This discussion touches upon settings, locations, and how to give them personality and character. During film script format criticisms, it is often heard that setting stands out as a character. Get to know how you can place your characters and story systematically in this video.
Using Setting As A Character
Every setting is a character. The world that a writer creates in their screenplay story structure needs to contribute to the characters and the story. In fantasy or sci-fi genres, the setting plays a huge role because there are specific rules of that particular world. The world of the script contributes to the narrative. So, the world that the writer creates needs to be a character. This is because there are rules in that world that should be unique and have texture to them.
Does the setting need to have goals and growth like characters?
The simple answer to this is no. It just needs to have geography and a clear tone. The world needs to embody something visual about it to elicit a feeling. The reader should be able to feel the world around the characters. Otherwise, there’s something obviously lacking from the screenplay story structure. For example, Baby Money, produced by SAN, had the primary shoot location of one house. So, the house has a specific geography and function in the story.
The writer needs to imagine these things in their mind’s eye. So, they don’t need to add these details into the script. But they should be able to tell what’s going on around them. The way things are organized in the setting is there to elicit an emotion or feeling from the audience. There is a psychological reason behind it because we, as people, want to keep our spaces clean and organized. There’s a parallel in the environment of the story and the environment of real-life. So, the audience need to be able to have a clear vision of the setting in which the characters active.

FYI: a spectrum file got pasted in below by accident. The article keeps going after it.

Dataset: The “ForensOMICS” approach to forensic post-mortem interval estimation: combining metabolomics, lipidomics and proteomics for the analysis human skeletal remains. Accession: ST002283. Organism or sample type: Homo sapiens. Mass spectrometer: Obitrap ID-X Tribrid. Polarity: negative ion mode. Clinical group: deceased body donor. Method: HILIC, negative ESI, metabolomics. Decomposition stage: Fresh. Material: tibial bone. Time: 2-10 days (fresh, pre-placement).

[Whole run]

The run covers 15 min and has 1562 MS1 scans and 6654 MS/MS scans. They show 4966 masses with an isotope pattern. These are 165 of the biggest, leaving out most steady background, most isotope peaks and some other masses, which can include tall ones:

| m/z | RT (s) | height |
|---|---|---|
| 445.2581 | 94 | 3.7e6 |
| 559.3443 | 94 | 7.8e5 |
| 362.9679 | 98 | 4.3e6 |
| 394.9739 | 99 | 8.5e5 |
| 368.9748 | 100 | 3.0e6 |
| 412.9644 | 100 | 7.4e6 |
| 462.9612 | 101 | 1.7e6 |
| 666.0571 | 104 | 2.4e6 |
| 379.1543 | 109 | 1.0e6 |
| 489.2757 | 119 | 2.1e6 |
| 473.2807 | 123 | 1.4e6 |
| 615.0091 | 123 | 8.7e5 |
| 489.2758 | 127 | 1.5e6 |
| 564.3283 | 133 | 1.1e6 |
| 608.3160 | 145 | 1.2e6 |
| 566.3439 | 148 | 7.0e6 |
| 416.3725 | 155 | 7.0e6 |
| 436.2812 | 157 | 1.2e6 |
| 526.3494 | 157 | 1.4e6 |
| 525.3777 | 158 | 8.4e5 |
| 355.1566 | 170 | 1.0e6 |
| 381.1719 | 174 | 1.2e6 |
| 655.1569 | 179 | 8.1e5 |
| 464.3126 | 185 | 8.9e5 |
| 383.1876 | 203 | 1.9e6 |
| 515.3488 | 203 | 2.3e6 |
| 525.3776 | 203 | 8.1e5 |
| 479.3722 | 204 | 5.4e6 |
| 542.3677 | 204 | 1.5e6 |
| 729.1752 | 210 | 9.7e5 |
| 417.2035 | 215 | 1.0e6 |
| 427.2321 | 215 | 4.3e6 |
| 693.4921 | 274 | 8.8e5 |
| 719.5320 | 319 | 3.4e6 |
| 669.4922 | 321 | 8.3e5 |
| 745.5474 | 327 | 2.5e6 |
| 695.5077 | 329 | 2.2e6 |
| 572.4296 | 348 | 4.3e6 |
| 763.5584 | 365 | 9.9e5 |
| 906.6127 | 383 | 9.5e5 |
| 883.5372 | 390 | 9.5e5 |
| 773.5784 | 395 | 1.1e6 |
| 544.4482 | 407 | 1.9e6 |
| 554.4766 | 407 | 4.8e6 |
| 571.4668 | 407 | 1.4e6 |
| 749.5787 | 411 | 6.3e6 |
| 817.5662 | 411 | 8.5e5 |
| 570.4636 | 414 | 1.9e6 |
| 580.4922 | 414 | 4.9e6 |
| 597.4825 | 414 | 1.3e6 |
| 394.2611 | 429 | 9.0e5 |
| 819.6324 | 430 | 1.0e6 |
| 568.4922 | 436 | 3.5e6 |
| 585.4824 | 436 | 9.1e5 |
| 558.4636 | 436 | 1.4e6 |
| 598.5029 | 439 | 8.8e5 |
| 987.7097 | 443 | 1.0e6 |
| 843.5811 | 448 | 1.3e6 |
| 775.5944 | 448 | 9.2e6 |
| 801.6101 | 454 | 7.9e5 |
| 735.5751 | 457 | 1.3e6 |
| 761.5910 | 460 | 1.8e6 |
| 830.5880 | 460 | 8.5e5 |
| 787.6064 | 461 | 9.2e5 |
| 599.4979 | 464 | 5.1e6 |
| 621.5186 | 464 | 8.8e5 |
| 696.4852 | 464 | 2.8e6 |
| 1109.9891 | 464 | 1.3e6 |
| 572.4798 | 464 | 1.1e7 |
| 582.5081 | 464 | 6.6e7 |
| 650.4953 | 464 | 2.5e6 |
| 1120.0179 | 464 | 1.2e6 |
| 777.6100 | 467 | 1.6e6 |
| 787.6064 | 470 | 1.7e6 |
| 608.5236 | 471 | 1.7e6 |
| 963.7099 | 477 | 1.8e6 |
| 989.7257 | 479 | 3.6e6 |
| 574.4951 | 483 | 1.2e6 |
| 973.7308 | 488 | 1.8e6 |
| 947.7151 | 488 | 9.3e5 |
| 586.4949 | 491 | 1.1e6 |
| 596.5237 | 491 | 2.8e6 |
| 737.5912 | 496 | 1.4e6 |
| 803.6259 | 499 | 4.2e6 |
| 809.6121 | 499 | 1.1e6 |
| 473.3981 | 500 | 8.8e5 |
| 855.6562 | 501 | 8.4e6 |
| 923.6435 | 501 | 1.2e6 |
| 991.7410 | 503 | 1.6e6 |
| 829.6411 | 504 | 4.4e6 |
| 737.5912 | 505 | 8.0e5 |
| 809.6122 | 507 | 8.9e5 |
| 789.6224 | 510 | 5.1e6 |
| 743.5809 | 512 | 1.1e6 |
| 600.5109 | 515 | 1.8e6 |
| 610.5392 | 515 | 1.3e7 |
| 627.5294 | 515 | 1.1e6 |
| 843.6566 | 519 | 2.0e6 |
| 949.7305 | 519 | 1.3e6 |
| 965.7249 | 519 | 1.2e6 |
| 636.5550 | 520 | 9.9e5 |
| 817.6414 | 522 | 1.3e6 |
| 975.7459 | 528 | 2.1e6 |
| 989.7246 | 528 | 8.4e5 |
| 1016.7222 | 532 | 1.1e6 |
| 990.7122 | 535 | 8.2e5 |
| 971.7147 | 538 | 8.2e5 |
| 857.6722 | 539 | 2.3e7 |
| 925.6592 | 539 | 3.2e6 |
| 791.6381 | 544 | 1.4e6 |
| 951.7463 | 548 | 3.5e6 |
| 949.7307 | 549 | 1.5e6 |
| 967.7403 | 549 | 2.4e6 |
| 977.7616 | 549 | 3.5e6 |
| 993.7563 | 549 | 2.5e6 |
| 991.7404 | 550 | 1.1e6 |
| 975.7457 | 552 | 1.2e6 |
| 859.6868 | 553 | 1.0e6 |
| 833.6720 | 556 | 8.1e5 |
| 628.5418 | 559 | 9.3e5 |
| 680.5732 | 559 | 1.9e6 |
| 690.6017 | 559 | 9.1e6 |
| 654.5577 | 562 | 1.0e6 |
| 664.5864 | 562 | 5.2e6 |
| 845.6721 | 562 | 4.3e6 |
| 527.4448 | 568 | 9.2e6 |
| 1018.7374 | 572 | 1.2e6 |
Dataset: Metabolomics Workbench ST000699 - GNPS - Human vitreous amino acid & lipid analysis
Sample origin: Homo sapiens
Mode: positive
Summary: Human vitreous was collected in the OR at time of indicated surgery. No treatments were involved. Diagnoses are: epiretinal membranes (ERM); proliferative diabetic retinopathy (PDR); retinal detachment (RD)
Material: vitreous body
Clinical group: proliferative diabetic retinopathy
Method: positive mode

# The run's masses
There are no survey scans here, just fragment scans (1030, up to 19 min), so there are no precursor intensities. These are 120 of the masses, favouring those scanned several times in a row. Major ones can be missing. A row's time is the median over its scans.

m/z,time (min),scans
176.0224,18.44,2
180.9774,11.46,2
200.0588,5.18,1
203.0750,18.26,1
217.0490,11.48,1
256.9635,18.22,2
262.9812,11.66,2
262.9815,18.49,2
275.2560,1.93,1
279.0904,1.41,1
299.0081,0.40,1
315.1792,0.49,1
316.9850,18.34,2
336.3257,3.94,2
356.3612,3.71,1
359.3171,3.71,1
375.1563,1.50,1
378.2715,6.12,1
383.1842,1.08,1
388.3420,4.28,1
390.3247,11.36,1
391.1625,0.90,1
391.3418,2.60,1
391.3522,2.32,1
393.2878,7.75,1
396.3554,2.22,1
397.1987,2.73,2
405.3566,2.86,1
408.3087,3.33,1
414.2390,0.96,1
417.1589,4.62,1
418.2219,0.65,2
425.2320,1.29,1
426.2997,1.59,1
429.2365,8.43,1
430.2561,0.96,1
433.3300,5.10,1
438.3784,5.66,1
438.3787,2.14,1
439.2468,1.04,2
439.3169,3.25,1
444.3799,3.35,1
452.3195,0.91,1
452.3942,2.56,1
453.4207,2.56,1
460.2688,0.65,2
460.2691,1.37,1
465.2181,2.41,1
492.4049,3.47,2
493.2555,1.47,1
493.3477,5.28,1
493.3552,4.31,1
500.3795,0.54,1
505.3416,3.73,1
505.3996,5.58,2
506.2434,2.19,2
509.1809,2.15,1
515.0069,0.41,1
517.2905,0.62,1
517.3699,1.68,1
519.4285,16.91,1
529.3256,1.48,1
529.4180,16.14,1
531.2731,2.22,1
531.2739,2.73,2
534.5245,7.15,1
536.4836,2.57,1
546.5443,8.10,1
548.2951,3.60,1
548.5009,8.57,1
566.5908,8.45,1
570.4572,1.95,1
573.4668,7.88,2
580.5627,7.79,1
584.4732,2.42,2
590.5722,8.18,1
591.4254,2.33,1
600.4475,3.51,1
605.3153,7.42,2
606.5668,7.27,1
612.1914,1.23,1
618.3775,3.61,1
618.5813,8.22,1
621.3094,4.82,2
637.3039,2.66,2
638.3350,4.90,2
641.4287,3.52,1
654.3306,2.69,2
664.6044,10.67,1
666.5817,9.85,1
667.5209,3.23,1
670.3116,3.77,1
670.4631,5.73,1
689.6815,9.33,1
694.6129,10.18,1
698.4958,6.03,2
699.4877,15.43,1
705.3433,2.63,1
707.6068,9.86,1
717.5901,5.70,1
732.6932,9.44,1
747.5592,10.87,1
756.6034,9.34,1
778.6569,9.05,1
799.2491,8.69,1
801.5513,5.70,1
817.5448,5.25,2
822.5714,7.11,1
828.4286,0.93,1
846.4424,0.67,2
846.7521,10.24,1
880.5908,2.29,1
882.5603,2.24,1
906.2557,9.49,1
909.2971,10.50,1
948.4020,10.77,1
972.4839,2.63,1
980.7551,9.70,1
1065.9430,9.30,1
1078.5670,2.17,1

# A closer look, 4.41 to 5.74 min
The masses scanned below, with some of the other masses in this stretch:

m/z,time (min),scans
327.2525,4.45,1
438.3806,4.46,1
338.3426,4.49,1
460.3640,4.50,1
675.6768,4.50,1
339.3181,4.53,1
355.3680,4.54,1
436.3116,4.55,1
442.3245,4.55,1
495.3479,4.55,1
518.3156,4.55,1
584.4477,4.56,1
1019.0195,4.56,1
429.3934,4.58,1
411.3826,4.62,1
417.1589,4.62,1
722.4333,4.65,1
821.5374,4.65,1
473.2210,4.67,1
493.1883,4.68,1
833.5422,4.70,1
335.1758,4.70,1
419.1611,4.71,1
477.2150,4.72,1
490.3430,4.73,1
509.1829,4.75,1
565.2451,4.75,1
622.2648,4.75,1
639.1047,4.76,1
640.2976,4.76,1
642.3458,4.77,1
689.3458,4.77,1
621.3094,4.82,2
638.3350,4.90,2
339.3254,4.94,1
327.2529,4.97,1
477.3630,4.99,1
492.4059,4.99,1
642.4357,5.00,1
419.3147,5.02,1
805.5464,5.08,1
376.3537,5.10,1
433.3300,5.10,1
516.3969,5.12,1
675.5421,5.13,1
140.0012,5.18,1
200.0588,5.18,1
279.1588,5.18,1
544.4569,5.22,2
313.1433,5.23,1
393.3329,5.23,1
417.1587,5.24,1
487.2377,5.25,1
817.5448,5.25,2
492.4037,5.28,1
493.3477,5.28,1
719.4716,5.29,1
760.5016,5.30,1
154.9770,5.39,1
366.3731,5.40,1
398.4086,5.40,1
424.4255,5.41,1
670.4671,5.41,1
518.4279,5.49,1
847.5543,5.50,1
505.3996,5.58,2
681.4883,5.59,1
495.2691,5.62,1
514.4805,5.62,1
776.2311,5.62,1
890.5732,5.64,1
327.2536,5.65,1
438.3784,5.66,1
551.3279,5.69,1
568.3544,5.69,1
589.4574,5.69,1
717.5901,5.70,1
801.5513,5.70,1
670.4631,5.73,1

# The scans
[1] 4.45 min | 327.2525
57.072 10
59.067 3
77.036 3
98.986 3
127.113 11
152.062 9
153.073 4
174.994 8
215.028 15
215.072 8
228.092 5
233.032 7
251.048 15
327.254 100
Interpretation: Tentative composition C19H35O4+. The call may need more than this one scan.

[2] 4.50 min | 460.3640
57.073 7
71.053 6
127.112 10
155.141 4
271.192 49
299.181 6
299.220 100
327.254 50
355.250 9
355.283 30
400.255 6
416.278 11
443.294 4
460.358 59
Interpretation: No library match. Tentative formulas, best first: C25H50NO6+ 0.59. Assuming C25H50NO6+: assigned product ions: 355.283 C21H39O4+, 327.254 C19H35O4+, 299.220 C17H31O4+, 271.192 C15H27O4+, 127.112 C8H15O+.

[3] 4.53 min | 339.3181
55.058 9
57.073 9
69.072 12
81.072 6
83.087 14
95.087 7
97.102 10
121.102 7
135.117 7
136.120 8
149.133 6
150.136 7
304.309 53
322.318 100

Same Place, Different Emotion
Let’s start this off with an example of New York City. It is a location for many different kinds of movies and shows. The same location can elicit different emotions because the audience sees it from the perspective of the character.
The filmmaker may want to project the city as bright in one project and dark and scary in another. It depends on the interaction between the character and the environment. The way one person perceives their environment is different from another person’s perspective. And so, writers need to remember that when they have characters in a story, they are establishing a setting.
Writers should view their locations as a character simply because they deserve as much detail. However, writers shouldn’t add these minor details in the movie script format if they don’t contribute to the narrative. However, the writers need to know this information themselves, especially as a screenwriter, because they are trying to elicit emotion. The production design, furniture setting, etc., and the lighting are manipulated to make the audience feel something and stimulate feelings.
Sometimes there are unfilmables in the screenplay story structure. These help in establishing the tone of the script in general. Writers should not overuse these unfilmables. However, it is fine to add in a couple in act 1 to help establish the setting. Save the details for the setup to elicit an emotion.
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